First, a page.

The unofficial end of summer marked the beginning of freak-out season for some Democrats as polls from both The Wall Street Journal and CNN showed President Joe Biden in a tight race with his most likely GOP opponent, former President Donald Trump, more than a year before the election.
The Journal poll has Biden’s approval rating at just 42%, and it shows him earning 46% of the vote to Trump’s 45%. The CNN poll had Biden’s approval at a measly 39%, with the projected presidential race at 45% to 46%. Both polls found a majority of voters believed Biden was too old for the presidency and thought little of how he had handled the economy.
The polls have caused no small amount of consternation among Democrats, a party whose supporters have been in a state of near-perpetual anxiety since Trump’s victory over Hillary Clinton in 2016. Some of that anxiety is warranted, but there are also reasons not to worry too much, at least not yet, about Biden’s poor standing with the public. Living and dying with every poll is no way to survive the campaign season.
Here are five things to know about the polls:
They’re not a conspiracy.
Let’s get this out of the way: Biden’s weak poll numbers aren’t some evil plot by ratings-obsessed CNN or the Rupert Murdoch-owned Wall Street Journal to make it falsely appear as if Biden is tanking. Various liberal and Democratic social media influencers have implied over the past week that these polls are invalid but ended up exposing their own ignorance rather than media wrongdoing.
Yes, a Trump-aligned pollster ― Fabrizio, Lee & Associates ― helps conduct the Wall Street Journal poll. But so does GBAO Strategies, a major Democratic polling firm that has done work for everyone from Sen. John Fetterman (D-Pa.) to EMILY’s List. Pairing up campaign pollsters of opposite parties is a common tactic for media or advocacy organizations looking to get nonpartisan poll results.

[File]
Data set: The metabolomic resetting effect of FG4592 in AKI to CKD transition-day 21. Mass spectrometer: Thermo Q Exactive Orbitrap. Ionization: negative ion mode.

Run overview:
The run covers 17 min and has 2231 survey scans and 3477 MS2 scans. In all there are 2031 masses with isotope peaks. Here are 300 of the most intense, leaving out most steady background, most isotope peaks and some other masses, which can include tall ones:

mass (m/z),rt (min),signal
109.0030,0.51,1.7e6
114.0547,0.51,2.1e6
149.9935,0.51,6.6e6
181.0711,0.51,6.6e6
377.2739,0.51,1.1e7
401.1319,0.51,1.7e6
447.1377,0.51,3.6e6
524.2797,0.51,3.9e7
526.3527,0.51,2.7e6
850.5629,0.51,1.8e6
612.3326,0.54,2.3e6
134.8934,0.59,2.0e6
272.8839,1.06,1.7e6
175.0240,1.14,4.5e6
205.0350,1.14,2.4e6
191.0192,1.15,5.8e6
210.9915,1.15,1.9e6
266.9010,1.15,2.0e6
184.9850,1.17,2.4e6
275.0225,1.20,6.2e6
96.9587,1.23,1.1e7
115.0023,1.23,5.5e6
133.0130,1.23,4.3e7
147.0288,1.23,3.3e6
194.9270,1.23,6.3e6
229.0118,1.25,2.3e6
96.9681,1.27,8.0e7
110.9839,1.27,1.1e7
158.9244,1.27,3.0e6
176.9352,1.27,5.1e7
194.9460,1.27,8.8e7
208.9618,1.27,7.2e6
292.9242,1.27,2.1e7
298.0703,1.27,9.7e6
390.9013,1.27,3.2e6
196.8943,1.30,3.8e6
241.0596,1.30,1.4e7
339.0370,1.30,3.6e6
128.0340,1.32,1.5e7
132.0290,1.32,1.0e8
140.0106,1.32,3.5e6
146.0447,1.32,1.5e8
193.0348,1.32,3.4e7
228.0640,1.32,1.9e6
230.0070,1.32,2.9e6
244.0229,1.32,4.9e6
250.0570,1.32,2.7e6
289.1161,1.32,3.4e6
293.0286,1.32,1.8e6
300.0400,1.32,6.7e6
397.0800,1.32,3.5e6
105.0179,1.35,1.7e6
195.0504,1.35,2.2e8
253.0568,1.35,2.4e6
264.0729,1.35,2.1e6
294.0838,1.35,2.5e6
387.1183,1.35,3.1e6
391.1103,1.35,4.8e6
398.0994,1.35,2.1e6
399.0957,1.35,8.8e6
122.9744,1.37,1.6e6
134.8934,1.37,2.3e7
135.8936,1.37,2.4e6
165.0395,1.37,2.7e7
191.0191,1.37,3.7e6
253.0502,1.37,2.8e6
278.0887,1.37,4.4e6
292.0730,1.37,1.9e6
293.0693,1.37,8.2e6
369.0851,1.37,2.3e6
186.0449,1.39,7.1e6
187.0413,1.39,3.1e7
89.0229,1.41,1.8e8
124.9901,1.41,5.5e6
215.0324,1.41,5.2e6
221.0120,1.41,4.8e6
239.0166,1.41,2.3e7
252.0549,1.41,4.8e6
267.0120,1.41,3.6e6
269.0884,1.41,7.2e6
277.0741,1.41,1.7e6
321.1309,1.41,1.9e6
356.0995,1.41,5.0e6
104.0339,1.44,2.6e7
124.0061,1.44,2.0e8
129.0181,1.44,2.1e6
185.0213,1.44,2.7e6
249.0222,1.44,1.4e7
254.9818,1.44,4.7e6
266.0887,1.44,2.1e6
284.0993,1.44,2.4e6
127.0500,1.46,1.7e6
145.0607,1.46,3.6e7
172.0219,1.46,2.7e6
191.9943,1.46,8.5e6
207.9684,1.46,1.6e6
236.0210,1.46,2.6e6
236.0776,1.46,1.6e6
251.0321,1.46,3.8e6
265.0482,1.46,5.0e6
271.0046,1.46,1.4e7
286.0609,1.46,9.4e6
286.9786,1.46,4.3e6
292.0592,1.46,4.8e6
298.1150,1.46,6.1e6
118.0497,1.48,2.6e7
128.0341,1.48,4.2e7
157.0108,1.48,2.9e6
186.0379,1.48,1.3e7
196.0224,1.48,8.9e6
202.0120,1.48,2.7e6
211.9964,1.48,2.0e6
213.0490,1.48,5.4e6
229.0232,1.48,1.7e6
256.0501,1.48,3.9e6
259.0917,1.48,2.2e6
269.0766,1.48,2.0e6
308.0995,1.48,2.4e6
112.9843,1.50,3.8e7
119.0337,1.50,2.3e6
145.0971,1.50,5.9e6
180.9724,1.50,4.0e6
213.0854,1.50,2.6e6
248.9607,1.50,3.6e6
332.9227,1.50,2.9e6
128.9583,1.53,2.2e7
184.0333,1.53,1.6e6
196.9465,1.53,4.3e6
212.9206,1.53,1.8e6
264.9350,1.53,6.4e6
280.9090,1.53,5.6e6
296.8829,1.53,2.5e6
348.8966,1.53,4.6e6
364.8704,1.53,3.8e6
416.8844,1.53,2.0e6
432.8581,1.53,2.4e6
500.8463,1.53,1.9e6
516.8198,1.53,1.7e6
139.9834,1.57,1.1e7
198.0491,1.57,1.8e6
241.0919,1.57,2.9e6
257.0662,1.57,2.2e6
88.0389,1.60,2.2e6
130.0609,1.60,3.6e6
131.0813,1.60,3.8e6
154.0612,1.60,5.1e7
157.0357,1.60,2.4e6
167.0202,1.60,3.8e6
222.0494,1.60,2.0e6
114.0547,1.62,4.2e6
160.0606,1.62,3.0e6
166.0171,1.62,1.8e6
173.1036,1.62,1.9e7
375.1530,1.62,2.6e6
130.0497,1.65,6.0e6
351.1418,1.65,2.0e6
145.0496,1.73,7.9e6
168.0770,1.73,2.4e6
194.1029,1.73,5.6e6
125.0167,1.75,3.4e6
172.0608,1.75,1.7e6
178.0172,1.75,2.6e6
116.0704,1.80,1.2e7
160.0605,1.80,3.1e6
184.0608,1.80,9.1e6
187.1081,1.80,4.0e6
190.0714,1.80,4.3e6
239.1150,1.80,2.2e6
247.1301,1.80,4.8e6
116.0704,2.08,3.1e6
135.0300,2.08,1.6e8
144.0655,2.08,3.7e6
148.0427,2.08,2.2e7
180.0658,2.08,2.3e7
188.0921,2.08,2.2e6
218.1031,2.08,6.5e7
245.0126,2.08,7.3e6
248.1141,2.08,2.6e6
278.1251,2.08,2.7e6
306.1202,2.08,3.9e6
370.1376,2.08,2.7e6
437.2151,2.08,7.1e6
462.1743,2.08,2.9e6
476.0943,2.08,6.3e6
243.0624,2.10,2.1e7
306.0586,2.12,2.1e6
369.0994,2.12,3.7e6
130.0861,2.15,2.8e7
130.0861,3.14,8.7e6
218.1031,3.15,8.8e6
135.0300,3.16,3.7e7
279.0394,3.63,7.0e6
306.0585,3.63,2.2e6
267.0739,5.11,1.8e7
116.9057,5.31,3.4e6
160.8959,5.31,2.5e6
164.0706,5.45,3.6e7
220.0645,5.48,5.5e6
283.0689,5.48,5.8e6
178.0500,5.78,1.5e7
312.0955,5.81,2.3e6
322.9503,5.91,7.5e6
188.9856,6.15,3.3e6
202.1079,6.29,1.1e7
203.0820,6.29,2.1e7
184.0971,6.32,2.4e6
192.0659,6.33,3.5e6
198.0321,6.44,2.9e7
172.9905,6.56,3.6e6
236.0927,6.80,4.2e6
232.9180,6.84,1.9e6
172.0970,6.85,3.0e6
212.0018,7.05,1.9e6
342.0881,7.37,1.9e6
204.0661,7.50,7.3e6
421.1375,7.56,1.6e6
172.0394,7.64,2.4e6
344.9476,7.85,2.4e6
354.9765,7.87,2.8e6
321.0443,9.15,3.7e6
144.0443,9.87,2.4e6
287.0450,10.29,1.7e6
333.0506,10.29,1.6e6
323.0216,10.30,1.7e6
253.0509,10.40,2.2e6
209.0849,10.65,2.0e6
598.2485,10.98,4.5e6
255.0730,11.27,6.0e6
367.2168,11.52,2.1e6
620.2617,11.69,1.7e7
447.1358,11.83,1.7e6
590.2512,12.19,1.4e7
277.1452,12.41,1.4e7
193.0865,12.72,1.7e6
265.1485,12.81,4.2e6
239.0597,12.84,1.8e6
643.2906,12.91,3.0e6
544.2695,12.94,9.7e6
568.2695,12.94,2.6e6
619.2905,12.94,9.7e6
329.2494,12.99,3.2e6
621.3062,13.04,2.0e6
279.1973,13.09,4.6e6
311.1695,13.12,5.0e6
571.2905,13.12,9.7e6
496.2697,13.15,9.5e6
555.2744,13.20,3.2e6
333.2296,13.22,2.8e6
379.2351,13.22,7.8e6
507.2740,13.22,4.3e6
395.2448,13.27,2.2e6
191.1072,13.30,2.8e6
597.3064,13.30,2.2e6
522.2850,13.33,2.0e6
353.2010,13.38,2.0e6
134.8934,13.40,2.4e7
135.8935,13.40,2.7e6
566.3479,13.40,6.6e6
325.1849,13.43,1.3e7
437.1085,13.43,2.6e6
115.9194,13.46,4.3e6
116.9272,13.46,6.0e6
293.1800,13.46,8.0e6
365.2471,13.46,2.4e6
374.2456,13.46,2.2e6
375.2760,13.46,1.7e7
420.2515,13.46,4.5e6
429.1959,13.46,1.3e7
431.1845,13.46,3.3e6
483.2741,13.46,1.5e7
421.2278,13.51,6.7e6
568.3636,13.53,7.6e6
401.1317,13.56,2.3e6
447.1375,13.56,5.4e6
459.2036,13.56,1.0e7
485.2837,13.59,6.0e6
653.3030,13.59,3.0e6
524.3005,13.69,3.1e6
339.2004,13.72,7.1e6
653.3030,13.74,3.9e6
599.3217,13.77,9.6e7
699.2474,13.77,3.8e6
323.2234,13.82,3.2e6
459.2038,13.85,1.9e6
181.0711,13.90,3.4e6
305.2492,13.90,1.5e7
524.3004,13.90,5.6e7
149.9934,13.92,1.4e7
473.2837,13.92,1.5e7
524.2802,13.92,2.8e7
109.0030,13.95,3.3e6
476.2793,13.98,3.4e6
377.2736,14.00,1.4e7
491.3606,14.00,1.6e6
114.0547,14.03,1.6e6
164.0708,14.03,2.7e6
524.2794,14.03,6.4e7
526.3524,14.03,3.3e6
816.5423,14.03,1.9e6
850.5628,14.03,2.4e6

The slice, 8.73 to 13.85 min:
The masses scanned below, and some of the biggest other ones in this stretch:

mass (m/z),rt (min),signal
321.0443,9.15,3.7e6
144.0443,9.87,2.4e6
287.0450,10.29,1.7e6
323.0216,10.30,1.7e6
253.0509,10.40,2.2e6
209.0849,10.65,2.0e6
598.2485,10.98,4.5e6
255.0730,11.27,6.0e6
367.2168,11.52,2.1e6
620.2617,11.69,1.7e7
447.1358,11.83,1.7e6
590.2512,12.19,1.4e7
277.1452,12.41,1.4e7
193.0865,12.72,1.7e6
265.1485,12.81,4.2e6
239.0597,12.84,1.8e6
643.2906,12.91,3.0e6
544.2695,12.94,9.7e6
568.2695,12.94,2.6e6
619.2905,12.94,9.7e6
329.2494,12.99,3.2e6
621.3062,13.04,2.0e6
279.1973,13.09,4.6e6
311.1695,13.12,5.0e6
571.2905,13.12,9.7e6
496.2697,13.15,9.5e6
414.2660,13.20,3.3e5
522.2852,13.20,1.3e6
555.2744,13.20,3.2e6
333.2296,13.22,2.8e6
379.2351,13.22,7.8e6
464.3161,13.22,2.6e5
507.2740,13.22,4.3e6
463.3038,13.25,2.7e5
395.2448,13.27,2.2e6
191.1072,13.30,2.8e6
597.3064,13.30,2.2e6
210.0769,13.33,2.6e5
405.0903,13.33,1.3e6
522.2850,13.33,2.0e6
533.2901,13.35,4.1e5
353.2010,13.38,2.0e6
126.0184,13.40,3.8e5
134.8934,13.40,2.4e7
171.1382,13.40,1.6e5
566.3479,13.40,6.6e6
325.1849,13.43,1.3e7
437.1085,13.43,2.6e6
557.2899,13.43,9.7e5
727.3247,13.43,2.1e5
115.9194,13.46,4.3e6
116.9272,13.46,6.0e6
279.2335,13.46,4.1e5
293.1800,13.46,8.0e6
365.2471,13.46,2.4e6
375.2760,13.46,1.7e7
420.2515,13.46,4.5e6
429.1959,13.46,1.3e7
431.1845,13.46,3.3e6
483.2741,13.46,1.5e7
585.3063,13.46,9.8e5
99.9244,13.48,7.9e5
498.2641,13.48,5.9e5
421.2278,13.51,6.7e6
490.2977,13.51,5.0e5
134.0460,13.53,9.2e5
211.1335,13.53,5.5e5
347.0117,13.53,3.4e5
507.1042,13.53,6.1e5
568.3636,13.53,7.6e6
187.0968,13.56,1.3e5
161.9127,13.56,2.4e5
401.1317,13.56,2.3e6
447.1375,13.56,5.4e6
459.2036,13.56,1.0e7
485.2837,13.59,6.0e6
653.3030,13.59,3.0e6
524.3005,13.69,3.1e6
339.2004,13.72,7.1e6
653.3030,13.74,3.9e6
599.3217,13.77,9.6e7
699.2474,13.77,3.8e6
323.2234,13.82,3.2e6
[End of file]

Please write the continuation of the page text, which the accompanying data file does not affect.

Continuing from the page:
Similarly, CNN conducted an “oversample” of Republican voters in its poll in order to get a better picture of the Republican presidential primary, not to somehow stack the deck against Biden. Both media and partisan pollsters regularly oversample specific ethnic, ideological or geographical groups to get more details about how a specific place or bloc of voters is feeling rather than relying on the subsamples collected in the normal course of polling, which can be too small to draw any firm conclusions.
The anti-bedwetting brigade is out in full force, and mostly correct.
There are many, many reasons to downplay the importance of these polls, and various Democratic bigwigs were out in force on Thursday announcing them.
“I don’t worry about any polls a year and a half before the election,” Sen. Chris Murphy (D-Conn.) told HuffPost. While his timeline was not entirely accurate, he’s correct to say the predictive value of polls this far out is essentially nil. Presidents Barack Obama and Bill Clinton both came back for clear victories after trailing the leading GOP contenders at similar points in their presidencies.
And a statement from Kevin Munoz, a spokesperson for Biden’s reelection campaign, covers most of the other reasons Democrats could come up with not to worry: “Coming off the President’s historic midterm performance, President Biden is delivering results, his agenda is popular with the American people, and we are mobilizing our winning coalition of voters well ahead of next year’s general election. Next year’s election will be a stark choice between President Biden and the extreme, unpopular MAGA agenda. We’ll win in 2024 by putting our heads down and doing the work, not by fretting about polls.”
Note how Munoz said the president’s agenda is popular with voters. That’s true, and the Democratic Party’s political apparatus is set to spend around $1 billion reminding the American people of what exactly his agenda is. In other words, the real campaign for the presidency has only barely begun.